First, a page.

The Apostles and the Greek Orthodox Church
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Many times we hear the title Apostle thrown around in Church and we might not necessarily know what it means. Some people will say that 11 of the disciples (11, not 12, because Judas the Iscariot had hung himself) became Apostles because they saw the Risen Lord Jesus, but this is just plain nonsense. It comes from the Greek word “Αποστολος” meaning the one who is sent (“απο” meaning from, “στελλω” meaning I send). In the “Great Commission” as it is called (Matthew 28:19-20), Jesus after having risen from the dead says, “Go therefore and make disciples of all nations, baptizing them in the name of the Father and the Son and of the Holy Spirit, teaching them to observe all things that I have commanded you; and lo, I am with you always, even to the end of the Age.” These are the last words of Christ to the disciples in the book of Matthew. So Christ is the One who sends the apostles.
In the creed we say that we are “One, Holy, Catholic and Apostolic Church.” Apostolic means that we not only follow the teachings of the original apostles, but are their continuation. It is surprising sometimes that our Protestant brethren might see the Church as something forgotten for centuries, but the apostles established people as their successors when they established a Church somewhere. For example, the Ecumenical Patriarchate of Constantinople can trace its apostolic succession all the way back to St. Andrew the Apostle, who established St. Stachys as the bishop of Byzantium in 38AD.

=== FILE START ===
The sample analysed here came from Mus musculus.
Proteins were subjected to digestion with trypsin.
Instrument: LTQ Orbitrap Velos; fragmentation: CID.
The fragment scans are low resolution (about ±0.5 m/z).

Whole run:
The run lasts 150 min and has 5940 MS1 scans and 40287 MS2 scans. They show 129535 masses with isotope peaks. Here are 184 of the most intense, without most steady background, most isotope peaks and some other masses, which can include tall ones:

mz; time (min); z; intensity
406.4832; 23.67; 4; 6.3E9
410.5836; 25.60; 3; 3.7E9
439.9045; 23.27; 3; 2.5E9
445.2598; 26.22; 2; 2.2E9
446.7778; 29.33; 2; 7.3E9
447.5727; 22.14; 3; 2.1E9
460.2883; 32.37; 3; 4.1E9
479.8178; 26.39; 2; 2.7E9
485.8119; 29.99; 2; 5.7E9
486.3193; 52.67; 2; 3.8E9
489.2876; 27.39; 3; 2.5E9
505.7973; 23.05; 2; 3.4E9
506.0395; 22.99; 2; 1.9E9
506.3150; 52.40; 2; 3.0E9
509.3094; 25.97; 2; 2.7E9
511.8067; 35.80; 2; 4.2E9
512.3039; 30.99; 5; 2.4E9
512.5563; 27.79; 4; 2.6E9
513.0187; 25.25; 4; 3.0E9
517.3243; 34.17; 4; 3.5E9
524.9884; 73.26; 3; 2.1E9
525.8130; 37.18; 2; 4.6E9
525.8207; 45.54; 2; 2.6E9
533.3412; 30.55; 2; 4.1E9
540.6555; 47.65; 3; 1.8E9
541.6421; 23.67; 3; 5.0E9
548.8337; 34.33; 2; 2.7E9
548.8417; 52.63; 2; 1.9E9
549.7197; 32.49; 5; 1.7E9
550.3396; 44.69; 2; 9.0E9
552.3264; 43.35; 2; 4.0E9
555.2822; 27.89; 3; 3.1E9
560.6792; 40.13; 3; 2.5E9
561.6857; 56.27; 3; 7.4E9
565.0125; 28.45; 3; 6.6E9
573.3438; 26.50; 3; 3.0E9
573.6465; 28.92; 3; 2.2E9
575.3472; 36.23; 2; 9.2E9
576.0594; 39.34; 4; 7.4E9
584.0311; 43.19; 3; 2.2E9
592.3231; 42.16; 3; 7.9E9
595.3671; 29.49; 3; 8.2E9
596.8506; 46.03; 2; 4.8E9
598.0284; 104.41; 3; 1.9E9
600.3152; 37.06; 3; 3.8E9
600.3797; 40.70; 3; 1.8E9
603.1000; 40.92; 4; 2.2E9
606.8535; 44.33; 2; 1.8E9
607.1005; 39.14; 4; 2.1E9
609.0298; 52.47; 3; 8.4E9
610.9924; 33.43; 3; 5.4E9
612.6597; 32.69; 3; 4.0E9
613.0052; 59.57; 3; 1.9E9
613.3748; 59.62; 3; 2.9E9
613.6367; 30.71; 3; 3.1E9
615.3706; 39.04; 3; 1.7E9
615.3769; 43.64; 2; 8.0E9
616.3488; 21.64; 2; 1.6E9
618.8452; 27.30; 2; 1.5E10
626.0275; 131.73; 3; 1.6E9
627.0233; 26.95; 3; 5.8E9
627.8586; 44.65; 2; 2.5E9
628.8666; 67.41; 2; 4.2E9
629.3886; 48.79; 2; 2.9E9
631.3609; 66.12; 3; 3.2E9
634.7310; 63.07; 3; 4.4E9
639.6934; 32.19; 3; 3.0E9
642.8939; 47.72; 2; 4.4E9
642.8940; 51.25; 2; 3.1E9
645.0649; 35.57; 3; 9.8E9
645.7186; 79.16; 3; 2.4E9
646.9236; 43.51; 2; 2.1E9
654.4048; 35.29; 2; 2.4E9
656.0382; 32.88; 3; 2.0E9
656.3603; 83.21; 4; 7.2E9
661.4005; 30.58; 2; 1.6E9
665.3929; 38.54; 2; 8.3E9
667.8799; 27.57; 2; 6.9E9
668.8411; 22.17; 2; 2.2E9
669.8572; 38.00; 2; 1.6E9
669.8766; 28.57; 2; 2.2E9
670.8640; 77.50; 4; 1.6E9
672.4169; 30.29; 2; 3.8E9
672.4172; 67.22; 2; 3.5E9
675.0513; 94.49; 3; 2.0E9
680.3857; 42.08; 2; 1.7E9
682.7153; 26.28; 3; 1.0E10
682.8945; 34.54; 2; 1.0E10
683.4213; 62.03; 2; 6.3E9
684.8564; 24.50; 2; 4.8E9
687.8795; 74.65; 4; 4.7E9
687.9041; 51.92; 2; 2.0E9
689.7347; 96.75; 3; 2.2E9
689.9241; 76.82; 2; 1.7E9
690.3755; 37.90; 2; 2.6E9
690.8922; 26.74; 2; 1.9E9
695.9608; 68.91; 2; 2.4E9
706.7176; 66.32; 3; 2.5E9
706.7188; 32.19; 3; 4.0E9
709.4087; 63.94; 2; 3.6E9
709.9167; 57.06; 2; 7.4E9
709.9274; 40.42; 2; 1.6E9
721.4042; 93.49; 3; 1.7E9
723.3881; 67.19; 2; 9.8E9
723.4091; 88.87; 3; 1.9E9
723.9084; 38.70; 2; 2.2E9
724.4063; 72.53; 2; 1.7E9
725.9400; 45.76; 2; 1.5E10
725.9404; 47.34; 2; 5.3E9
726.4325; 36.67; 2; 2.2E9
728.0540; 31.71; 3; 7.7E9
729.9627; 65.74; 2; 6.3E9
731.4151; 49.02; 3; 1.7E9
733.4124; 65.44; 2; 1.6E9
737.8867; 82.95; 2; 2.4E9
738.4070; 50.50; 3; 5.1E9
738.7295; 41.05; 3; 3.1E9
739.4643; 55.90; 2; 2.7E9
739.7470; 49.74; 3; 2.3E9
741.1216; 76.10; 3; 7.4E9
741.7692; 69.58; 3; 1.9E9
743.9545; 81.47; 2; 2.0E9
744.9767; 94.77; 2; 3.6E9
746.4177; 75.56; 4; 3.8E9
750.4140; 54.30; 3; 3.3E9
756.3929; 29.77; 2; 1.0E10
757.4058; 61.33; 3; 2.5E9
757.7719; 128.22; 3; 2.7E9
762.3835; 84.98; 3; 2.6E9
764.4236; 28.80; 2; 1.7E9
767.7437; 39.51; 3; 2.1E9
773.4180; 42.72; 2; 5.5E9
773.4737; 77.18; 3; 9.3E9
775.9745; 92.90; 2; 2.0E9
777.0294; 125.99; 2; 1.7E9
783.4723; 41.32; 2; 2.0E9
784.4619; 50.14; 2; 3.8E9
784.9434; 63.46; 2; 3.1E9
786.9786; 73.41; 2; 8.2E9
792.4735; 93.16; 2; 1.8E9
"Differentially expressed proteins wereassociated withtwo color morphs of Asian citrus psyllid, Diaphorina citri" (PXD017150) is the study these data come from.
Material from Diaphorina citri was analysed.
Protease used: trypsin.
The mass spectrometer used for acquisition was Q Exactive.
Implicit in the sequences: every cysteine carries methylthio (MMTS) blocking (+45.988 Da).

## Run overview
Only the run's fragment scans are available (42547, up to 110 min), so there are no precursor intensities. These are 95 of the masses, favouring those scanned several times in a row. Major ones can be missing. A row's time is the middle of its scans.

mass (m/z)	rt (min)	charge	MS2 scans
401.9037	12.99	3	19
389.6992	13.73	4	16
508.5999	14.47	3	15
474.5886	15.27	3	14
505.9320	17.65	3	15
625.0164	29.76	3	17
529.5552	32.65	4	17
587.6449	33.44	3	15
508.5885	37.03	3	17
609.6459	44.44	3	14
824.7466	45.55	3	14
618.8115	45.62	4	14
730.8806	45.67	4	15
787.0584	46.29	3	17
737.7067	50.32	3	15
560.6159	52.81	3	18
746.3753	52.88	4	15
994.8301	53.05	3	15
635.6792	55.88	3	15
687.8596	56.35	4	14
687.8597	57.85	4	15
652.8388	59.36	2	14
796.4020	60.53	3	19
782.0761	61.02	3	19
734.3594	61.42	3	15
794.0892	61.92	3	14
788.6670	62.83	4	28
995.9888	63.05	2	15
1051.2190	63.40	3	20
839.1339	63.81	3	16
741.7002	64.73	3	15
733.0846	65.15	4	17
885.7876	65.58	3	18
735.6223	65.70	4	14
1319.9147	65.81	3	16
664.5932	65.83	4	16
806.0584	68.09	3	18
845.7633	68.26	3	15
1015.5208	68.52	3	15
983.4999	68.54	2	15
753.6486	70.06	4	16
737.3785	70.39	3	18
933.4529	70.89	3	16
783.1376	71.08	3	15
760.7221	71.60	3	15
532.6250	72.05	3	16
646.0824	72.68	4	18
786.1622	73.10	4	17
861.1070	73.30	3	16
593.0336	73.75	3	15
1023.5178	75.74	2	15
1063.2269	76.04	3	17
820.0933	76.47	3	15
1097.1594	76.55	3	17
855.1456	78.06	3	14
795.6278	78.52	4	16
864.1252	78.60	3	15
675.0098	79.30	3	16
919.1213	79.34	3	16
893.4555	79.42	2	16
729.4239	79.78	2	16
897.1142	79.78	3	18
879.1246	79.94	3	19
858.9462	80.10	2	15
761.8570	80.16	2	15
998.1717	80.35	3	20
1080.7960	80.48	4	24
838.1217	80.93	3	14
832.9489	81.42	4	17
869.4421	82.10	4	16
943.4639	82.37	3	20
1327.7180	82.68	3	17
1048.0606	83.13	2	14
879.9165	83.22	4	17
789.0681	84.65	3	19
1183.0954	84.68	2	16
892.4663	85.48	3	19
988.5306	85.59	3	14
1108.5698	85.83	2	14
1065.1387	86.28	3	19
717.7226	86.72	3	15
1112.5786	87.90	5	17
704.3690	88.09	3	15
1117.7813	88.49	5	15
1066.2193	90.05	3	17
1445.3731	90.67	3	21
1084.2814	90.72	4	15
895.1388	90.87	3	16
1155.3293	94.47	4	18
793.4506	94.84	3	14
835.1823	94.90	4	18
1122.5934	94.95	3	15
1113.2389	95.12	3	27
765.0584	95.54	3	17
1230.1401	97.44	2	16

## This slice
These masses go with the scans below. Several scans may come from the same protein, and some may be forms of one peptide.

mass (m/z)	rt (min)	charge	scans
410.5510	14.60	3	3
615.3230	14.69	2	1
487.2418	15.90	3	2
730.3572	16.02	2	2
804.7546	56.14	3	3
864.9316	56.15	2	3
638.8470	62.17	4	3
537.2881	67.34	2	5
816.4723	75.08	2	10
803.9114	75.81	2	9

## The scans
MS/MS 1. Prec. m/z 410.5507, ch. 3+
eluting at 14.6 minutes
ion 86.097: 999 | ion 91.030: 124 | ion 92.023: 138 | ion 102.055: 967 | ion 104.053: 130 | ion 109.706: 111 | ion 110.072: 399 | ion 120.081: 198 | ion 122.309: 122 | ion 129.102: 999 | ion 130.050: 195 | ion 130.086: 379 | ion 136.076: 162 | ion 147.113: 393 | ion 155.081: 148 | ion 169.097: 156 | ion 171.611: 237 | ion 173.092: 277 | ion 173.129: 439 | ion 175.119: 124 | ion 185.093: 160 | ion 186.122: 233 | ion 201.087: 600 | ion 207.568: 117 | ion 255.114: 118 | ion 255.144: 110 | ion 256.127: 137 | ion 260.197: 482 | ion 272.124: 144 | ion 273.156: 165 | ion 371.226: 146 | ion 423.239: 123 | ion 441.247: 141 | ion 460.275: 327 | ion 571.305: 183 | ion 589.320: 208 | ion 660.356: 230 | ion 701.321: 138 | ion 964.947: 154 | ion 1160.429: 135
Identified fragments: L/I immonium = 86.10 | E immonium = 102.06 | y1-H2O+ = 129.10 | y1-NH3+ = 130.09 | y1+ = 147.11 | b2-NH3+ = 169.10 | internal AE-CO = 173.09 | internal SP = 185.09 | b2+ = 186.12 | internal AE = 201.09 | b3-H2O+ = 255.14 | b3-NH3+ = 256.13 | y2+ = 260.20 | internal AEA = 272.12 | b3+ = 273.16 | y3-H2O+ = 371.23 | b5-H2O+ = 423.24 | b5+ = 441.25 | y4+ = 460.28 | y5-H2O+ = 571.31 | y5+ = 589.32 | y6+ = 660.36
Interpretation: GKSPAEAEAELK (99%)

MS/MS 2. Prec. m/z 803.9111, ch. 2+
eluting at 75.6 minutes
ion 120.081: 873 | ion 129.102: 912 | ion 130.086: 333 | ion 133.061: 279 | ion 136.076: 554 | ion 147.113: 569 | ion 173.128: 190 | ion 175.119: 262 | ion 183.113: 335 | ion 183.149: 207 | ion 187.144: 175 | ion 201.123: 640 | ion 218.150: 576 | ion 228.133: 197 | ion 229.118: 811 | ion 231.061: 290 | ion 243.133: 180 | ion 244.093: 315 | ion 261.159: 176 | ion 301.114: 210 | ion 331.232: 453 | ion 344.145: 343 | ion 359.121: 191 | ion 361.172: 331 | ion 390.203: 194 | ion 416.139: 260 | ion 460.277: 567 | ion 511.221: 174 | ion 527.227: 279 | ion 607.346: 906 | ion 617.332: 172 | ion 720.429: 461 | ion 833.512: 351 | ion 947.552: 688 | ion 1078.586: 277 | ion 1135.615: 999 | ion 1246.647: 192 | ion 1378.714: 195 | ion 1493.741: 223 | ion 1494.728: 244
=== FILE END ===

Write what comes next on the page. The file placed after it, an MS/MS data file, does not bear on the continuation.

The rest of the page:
Many others are called apostles, not just the 11 disciples. The Apostle Matthias was elected to replace Judas in the 12. St. Paul also called himself an apostle and we agree because he was sent out to preach the Gospel. There are the 70 apostles too, well known of these 70 are: James the Brother of the Lord, Silas, Timothy, Stephen, Philip, Mark the Evangelist, and Luke the Evangelist.
The person who establishes a Church somewhere is sometimes called an apostle. St. Innocent of Alaska is called the Apostle to America. And there are also those called Equal-to-the-Apostles including Saints Nina, Cyril, Methodios, Constantine, Helen, Olga of Kiev, Vladimir, Mary Magdalene, Cosmas of Aetolia, Thekla, Abercius, Patrick, Photini, Boris of Bulgaria, Stephen of Hungary, Sava of Serbia and Nicholas of Japan. This title is used for those saints who were great missionaries and/or asserters of Christianity.
There are also those known as Apostolic Fathers, which are the Church Fathers who are thought to have personal contact with the original apostles. This group includes St. Clement of Rome, St. Ignatios of Antioch and St. Polycarp of Smyrna. They received these titles in the 17th Century, well after they had fallen asleep in the Lord. These Apostolic Fathers, who were found in the late 1st century and early 2nd century, were the second wave of influential Church leaders after the original apostles, St. Paul and others. These Apostolic Fathers were extremely important for the creation of the idea of apostolic tradition.
About Andrew Athanasiou
Andrew is a student of Holy Cross Greek Orthodox School of Theology, located in Brookline, Massachusetts. Andrew is a Masters of Divinity Student who is also a Seminarian. Andrew is from Pittsburgh, Pennsylvania, and his knowledge comes from five major sources: Greek Orthodox Seminary; Greek Orthodox Summer Camp; both being taught and teaching in Greek Orthodox Sunday School; and finally further readings and interests in other theological areas.
Categorized in: Religion
This post was written by Andrew Athanasiou